“Often thought of being led directionally by “the [Holy] Spirit” to drunken Laban, Nephi first foreshadows the influence of “the spirit” later encountered after unsheathing the sword. The talking spirit comes of the sword itself, carried by Laban and which in voice commands Nephi to slay the man. That sword is also featured in Words of the Faithful.”


You’ve arrived at a website created to allow interested parties to collaborate and explore the following texts:

1. The Book of Mormon
2. Words of the Faithful
3. Words of Them Which Have Slumbered

The hope is that this website will help people reimagine the accounts given in the Book of Mormon, and their possible connections with the world described by JRR Tolkien. The bridge between the two is found in Words of the Faithful and Words of Them Which Have Slumbered.

The edition of the Book of Mormon used here is the 3-part edition published by Daymon Smith in 2017.


In the introduction of Daymon Smith’s publishing of The Book of Mormon he states the following:

“Published in 1830 by Grandin Press, a printer established near Joseph Smith’s home in Palmyra, New York, the Book of Mormon was little read, but often pointed to as evidence of Smith’s restoration of the Christian religion’s original powers.  Mormons and their religion would emerge within a decade, and quickly that book was buried under dogmas of Restorationists, polygamists, nationalists, and currently, corporate-capitalists masquerading as a religion.”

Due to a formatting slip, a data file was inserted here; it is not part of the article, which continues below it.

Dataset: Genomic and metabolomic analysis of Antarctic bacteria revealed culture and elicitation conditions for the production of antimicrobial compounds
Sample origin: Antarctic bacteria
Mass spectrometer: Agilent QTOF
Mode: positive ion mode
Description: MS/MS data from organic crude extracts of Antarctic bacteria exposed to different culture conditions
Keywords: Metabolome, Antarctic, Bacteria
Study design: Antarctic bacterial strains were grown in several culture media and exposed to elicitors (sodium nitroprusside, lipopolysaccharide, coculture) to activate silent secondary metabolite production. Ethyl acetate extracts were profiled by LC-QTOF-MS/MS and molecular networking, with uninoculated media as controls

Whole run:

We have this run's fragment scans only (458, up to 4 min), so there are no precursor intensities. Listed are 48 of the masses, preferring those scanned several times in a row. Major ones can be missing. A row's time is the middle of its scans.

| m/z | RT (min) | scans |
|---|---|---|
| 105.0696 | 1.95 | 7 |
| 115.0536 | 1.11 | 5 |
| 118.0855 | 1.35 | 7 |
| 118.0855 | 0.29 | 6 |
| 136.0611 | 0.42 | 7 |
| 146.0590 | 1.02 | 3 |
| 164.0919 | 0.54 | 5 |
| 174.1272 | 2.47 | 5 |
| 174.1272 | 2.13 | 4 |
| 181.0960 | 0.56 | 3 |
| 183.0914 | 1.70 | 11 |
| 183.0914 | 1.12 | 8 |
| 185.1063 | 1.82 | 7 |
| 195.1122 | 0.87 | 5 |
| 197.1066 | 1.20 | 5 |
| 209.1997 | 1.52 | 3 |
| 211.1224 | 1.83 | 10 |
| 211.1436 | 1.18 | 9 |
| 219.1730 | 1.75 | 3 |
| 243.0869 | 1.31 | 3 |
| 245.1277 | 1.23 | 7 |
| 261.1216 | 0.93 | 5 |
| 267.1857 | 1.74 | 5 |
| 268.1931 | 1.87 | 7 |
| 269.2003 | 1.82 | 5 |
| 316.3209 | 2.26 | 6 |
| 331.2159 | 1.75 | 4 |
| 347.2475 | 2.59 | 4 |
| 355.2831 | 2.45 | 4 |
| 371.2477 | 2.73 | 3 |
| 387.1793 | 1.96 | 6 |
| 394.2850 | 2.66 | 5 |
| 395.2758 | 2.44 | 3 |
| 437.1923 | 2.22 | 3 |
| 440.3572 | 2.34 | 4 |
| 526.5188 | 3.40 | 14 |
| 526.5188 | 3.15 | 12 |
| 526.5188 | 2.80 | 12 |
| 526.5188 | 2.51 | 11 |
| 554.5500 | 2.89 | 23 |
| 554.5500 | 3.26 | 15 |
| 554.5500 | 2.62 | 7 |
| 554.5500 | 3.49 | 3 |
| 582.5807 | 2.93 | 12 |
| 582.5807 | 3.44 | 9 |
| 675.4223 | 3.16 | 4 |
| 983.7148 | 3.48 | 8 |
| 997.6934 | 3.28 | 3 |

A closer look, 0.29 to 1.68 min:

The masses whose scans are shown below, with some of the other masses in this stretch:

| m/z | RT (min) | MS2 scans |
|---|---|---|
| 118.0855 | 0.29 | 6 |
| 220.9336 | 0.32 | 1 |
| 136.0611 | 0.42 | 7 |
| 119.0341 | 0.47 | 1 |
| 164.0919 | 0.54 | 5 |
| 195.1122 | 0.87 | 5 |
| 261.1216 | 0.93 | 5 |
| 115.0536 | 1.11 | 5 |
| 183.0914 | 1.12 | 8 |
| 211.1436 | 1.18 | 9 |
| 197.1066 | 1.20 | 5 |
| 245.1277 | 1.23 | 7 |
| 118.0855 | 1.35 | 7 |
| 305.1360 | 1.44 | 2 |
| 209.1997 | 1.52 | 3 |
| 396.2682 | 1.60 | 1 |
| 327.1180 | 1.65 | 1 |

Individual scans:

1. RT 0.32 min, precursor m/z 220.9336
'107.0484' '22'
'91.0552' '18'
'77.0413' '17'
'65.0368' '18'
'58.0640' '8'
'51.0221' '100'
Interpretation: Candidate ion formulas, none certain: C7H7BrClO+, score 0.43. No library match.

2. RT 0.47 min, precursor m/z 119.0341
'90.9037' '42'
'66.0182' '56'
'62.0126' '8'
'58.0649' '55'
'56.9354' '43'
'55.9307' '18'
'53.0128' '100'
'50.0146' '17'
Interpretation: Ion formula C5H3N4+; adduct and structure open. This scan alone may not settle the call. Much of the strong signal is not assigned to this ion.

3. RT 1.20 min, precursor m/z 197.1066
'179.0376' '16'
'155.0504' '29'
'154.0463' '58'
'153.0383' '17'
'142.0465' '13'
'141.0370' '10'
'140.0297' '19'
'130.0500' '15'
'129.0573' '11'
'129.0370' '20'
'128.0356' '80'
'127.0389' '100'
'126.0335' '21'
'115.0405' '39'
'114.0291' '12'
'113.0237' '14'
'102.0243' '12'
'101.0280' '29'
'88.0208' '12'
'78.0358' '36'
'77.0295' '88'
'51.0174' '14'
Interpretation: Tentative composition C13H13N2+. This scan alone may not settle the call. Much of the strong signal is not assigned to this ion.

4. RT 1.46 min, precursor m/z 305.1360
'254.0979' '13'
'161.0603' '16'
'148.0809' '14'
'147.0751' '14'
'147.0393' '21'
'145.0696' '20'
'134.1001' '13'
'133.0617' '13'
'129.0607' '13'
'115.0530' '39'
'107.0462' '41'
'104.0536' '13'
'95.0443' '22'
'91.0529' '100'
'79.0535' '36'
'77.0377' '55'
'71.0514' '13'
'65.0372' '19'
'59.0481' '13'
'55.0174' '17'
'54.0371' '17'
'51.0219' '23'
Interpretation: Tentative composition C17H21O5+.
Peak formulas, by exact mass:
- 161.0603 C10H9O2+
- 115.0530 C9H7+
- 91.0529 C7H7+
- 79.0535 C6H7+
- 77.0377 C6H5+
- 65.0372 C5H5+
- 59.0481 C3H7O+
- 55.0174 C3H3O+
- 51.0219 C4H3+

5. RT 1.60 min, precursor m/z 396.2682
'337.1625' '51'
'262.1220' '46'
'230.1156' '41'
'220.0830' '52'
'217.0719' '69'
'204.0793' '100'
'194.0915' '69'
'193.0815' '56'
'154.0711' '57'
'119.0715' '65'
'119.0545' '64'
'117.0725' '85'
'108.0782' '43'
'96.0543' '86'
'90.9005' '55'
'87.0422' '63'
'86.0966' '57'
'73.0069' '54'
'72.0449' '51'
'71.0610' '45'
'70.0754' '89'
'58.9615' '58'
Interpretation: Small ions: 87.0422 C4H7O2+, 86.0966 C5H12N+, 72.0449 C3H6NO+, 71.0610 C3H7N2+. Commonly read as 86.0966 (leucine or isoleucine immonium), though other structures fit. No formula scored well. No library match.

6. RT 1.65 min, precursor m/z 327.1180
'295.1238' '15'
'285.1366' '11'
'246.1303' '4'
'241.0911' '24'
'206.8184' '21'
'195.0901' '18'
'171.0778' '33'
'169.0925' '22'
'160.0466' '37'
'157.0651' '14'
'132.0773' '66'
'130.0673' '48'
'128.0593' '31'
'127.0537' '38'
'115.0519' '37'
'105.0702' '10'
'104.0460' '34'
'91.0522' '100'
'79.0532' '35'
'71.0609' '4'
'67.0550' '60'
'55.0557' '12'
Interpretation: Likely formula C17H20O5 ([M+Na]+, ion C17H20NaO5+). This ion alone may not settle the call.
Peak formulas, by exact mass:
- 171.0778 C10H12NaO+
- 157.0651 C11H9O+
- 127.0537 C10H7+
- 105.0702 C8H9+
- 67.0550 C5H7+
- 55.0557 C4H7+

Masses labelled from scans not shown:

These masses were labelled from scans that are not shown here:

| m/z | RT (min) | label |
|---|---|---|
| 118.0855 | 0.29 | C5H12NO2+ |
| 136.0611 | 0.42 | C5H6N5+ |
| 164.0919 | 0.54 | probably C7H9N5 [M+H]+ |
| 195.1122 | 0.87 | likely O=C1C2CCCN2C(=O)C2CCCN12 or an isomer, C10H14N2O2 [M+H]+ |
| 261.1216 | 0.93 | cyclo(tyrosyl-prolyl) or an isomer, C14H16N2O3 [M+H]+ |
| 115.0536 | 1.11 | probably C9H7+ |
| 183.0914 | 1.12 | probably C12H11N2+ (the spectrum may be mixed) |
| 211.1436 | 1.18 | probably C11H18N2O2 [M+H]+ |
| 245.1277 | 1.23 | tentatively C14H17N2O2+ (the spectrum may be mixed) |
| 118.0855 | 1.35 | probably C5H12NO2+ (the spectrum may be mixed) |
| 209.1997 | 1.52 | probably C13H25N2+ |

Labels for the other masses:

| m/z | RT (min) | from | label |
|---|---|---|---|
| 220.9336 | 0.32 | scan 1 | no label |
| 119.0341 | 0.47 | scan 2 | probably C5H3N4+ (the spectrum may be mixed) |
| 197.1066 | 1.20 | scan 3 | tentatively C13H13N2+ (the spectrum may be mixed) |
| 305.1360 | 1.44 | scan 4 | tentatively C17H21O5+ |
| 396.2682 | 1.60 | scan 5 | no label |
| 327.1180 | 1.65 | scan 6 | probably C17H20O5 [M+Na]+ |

Daymon’s five-volume Cultural History of the Book of Mormon chronicles that burying of the Book of Mormon and concludes with a “fantasia” re-imagining what the Book of Mormon says if allowed to speak for itself rather than being interpreted through the lens of a corrupted Bible.

If that wasn’t a wild enough of an idea, Daymon claimed in Oct 2017 to have been given some “words” tying the writings of JRR Tolkien to the world described by the writings of Joseph Smith and that both were historically accurate representations of the world we occupy. The words given were at least a partial fulfillment of prophecy given in 2 Nephi 27 promising that “that the words of the faithful should speak as if it were from the dead”.

Daymon claims in the introduction:

“Neither joke nor swindle, I know what it is, and how it was written. I am a scribe, not its author. And if perhaps failing generally as a human, all the more is this tale evidence of a good Father, trusting; and witness to devoted friends in body and spirit. The story is for reading, to open our hearing with a gift before this disenchanted twilight; labels, genres, gossip, and origin stories should not talk over its presence.”

He further states:

“It may somewhat surprise readers to learn that the Book of Mormon and the writings of J.R.R. Tolkien complement one another, as cosmologies and histories. From many sources, including the tale told here, Mormon readers perhaps may unlearn many inheritances since proven false, nonetheless institutionalized by a powerful church.”

So…with that bold claim as our backdrop, we offer this website as a collaborative resource for a reimagining of the Book of Mormon.

How to Collaborate

Interested in joining the collaboration? Read more about it here.